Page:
So much temptations, so much planning.  Rather overwhelming in a delightful kind of way. Anyways this week is Garden Bloggers Bloom day and I think I might actually participate,  sort of like a debutante ball.

Monday, January 23, 2017

The Good, the Bad, and the Ugly

The Good
Yesterday, over two hours were spent in the garden. It was wonderful to be in the dirt.  Soil has such a distinct smell. That damp, moist aroma ascends from your hands and just fills you with good vibes, especially when bad weather has kept you at bay for so long. Five large buckets were filled from weeding and dumped into the compost pile.
Normally weeds are left to cook for several days on the hot driveway before being tossed in the shady compost pile, but no chance of that in January and with freezing temperatures closing in good chance of the little bastards' bare roots shivering to death.
With several new beds planned for the spring, a head start on weeding was paramount. In fact, current plans are to start the new beds well before spring break.  There is currently three more hours, roughly, of weeding and still half the woods left to clear out of Poison Ivy, English Ivy, Wisteria,  and Greenbrier ( there has been some talk with the dutiful husband of hiring out the task - two bouts of Poison Ivy and one bad reaction to steroids was rather convincing for even my cheap-self to hire outside help.)
The Bad
The Bad is not necessarily how much is left to do but why there is so much weeding, how warms things have been this winter. Things were weeded well into the fall but this winter beds became a practical mat of green weeds. Violets were blooming in November; the self-sowing Dill germinated and grew a foot tall before winter knocked back. Hoping still seeds left to germinate in the spring. The weather is turning. I don't know how you can garden and ignore the obvious signs. Science isn't required to tell you the times are a changing.
The Ugly
The garden is new and well ugly. There are very few bushes and they are rather small. We kept a few, for now, of the evergreens but they are rather overgrown and trimmed pretty horribly. The garden even in the summer is mostly just empty. Three native Baptisia, False Blue Indigo, were planted, and while their roots grew strong and deep, all that was seen on top was two little twigs each that did nothing but mock the poor gardener. This gardener is patience, OK mostly lazy, and knows those three little sets of twigs will one day be up to four feet across each shading out plenty of weeds and providing shelter and food for the ecosystem...if I don't kill them.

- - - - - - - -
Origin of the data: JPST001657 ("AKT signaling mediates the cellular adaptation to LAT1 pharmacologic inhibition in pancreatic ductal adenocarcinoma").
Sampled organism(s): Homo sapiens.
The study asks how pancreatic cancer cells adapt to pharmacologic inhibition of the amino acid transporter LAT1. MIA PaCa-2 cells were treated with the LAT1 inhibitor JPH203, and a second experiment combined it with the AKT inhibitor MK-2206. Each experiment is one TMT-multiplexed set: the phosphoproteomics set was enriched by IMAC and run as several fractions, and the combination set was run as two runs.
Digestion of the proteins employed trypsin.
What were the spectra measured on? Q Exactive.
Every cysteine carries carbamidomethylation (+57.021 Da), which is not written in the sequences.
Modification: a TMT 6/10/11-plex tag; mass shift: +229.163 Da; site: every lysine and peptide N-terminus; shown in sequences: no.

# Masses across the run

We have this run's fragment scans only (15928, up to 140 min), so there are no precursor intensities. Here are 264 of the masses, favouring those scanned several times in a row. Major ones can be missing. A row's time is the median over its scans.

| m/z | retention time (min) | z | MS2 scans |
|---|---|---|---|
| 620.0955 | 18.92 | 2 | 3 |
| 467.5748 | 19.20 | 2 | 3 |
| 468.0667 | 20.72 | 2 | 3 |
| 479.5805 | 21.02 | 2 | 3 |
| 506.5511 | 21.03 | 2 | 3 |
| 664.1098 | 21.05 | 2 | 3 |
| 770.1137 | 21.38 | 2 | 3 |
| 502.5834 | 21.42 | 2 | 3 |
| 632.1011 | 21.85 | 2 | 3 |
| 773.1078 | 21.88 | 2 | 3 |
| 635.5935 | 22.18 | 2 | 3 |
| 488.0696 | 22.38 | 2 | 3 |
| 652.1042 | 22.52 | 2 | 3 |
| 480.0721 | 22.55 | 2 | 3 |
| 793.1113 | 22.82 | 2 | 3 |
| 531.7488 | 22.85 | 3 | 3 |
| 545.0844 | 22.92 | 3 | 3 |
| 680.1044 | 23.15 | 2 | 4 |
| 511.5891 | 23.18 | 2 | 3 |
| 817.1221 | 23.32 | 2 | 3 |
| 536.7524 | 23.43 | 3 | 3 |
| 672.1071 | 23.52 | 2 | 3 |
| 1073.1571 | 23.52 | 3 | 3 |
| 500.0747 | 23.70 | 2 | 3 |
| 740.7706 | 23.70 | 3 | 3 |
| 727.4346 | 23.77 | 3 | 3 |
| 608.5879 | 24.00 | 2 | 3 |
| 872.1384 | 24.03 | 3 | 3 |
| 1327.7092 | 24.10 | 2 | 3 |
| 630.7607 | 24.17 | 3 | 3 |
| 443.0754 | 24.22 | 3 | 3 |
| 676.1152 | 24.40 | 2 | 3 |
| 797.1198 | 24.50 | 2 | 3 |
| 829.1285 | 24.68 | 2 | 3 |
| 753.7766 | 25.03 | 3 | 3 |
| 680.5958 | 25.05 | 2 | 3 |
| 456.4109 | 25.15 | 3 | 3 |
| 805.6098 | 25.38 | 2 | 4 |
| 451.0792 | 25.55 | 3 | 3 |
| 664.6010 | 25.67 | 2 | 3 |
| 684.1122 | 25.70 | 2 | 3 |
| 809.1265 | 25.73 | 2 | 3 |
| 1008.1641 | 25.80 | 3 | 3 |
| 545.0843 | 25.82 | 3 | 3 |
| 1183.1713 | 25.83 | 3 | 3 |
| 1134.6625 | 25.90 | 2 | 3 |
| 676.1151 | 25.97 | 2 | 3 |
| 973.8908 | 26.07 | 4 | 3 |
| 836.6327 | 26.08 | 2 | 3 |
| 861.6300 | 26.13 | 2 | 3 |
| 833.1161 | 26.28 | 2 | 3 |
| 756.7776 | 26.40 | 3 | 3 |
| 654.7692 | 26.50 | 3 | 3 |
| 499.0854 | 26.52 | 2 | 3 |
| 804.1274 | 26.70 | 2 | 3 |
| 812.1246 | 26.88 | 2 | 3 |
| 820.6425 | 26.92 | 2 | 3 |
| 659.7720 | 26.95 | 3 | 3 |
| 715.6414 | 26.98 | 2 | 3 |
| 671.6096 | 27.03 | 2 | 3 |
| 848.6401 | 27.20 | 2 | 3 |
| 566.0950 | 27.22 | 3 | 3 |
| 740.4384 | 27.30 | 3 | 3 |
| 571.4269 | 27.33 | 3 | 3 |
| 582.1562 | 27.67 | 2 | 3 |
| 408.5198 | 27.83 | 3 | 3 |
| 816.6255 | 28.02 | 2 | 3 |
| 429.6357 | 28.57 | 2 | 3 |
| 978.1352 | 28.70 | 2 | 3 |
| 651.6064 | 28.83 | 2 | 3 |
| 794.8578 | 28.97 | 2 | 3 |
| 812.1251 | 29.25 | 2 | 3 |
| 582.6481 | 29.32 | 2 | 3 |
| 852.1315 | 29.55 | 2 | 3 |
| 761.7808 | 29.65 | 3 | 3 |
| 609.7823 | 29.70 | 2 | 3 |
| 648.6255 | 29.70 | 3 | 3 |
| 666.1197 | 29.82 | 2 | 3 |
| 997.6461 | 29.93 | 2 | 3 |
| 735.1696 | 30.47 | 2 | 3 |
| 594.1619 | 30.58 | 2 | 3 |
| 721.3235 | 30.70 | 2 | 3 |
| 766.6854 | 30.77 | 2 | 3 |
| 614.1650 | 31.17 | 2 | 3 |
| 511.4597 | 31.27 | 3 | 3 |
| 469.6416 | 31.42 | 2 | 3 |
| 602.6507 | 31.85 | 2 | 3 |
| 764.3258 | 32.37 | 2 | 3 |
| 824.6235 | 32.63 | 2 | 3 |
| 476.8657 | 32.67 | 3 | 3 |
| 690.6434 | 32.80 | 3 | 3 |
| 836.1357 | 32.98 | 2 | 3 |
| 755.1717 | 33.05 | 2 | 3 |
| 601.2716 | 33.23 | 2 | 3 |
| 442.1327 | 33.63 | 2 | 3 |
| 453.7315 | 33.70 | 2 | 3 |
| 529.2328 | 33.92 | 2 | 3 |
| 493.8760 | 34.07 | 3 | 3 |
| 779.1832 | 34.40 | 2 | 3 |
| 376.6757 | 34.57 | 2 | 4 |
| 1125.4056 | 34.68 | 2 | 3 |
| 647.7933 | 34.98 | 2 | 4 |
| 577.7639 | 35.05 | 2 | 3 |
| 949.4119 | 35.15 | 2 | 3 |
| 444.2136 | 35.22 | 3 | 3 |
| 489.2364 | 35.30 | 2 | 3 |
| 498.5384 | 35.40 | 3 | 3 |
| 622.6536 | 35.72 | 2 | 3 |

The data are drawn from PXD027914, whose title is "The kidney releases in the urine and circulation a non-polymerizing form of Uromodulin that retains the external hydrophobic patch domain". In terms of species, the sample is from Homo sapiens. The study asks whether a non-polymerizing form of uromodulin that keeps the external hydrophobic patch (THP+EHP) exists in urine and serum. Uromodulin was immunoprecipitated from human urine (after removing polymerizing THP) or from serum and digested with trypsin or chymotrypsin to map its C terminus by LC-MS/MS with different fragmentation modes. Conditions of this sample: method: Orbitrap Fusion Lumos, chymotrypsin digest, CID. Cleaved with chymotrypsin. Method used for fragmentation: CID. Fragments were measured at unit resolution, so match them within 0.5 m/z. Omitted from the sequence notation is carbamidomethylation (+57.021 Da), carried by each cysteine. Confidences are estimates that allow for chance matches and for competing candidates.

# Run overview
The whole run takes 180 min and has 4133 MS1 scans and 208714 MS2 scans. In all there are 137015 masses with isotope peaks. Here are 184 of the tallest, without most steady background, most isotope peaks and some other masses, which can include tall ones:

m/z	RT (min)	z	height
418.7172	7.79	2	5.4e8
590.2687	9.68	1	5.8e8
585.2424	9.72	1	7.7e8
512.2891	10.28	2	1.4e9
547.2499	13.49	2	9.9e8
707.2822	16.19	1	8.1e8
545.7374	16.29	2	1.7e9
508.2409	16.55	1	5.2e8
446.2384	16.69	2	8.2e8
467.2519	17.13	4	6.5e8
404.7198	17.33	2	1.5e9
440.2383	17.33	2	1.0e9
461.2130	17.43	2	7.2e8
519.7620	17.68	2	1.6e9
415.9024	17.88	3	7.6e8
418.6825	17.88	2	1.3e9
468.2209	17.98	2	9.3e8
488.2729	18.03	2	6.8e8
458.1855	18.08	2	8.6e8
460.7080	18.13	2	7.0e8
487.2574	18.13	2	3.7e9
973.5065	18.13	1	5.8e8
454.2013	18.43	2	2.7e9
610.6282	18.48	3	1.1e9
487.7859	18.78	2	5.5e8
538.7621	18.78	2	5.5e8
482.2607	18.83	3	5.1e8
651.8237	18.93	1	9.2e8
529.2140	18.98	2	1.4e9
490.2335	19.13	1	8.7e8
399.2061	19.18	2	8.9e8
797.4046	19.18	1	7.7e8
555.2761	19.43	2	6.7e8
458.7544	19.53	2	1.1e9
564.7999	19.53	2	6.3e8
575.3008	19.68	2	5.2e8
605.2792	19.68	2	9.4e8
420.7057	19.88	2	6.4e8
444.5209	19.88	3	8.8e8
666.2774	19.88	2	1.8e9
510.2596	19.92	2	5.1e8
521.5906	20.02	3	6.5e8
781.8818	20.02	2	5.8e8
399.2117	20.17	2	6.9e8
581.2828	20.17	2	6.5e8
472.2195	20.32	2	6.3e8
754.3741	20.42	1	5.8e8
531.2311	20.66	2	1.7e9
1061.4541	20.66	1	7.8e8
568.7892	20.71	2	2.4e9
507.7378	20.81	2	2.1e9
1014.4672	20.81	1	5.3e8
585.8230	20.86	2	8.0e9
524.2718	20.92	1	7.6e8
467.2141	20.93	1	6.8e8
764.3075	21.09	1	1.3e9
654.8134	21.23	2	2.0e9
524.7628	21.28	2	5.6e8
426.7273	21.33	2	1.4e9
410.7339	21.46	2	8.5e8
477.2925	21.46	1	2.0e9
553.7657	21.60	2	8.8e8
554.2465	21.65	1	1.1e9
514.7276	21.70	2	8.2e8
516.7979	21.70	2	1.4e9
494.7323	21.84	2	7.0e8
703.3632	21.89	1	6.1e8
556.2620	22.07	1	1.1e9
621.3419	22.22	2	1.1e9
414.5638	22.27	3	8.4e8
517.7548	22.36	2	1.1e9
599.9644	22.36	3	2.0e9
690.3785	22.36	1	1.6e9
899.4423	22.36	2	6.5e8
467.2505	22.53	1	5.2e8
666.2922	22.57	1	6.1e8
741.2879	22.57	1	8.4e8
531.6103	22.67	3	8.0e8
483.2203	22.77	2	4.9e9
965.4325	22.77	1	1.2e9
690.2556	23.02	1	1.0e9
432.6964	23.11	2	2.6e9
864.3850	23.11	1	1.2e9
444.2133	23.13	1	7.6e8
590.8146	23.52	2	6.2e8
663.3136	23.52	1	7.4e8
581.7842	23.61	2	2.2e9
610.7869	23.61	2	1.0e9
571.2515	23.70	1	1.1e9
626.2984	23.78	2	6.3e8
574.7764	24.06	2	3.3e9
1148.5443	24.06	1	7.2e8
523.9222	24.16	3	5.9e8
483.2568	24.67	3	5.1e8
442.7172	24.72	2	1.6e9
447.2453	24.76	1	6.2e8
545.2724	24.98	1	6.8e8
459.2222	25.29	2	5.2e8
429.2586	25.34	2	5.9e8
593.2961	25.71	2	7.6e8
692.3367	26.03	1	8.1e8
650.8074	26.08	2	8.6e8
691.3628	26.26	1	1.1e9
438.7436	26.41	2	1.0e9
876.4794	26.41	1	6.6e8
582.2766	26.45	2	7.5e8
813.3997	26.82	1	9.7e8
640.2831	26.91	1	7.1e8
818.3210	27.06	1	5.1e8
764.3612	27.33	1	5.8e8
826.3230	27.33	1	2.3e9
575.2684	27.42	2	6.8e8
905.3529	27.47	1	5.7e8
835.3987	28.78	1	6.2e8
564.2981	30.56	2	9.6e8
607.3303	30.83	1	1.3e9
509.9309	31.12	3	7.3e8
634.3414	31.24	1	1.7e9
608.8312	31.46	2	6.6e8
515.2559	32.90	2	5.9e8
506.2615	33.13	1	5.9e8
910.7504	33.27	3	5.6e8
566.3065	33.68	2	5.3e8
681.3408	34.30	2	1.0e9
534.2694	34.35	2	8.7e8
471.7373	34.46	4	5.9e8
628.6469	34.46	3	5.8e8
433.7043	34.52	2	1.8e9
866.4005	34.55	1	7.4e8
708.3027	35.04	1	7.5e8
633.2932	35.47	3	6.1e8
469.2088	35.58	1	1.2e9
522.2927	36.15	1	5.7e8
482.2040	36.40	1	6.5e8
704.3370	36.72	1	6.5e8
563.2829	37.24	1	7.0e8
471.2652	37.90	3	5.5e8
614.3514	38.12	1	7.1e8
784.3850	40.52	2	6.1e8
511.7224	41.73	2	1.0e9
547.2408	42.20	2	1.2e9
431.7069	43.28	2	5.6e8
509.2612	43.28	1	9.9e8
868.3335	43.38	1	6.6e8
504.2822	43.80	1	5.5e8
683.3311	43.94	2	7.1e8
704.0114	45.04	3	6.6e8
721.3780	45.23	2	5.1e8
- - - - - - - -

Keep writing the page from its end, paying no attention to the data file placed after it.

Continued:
The glorious weeding ended with the start of the rain that has yet to cease, hence no pictures.  At the moment the wind has knocked out electricity in several local towns so no photos for awhile, plus decent pictures require a jaunt to my mother's house for her camera.  So back to reading gardening blogs to survive the winter.
Those based in the Pacific Northwest West are currently amusing, yes I'm finding joy in their misery. But what is with the zone pushing. Blizzards and highs well below freezing as a normal winter makes it rather perplexing for this new gardener; I love tropicals but there are so many natives that provide so much habitat to the local population that a palm tree in northern hemisphere seems well silly, plus snow is pretty. It is honestly one of the few highlights of winter. It's always missed when it melts. I can imagine it would be much less enjoyable if I was worried about a bunch of finicky perennials,  but than again I don't do well with any finicky thing.

Sunday, January 8, 2017

And now my watch begins

Last winter, I ordered a Wax Myrtle, Myrica cerifera  from the local UUCSJS Plant Sale, and of course went ahead and researched the bush after I placed my order. Turns out the plant may not be so happy in my 6b zone. The bush was placed to provide a view, other than the former neighbor's English Ivy covered shed. So now I sit and wait and watch it sit in 8 inches of snow. 
Look at poor Myrtle, would rather be in South Carolina, so would I.

She was so promising... broadleaf evergreen shrub that liked full sun. Myrtle doesn't seem to mind the bitter wind and snow so far.

So I need to decide, do I ordered more friends for Miss Myrtle,  find her a mate and make her a Mrs. Myrtle? Or do I leave her single and order Northern Bayberry?

I'm looking for a dense border shrub, has to be native, but doesn't have to be evergreen as long as the branches are dense enough.

Any suggestions?

Making Mike McGrath Cry: Houseplant Edition

Direct Source of Heat. Ahhh nice and toasty for my green babies.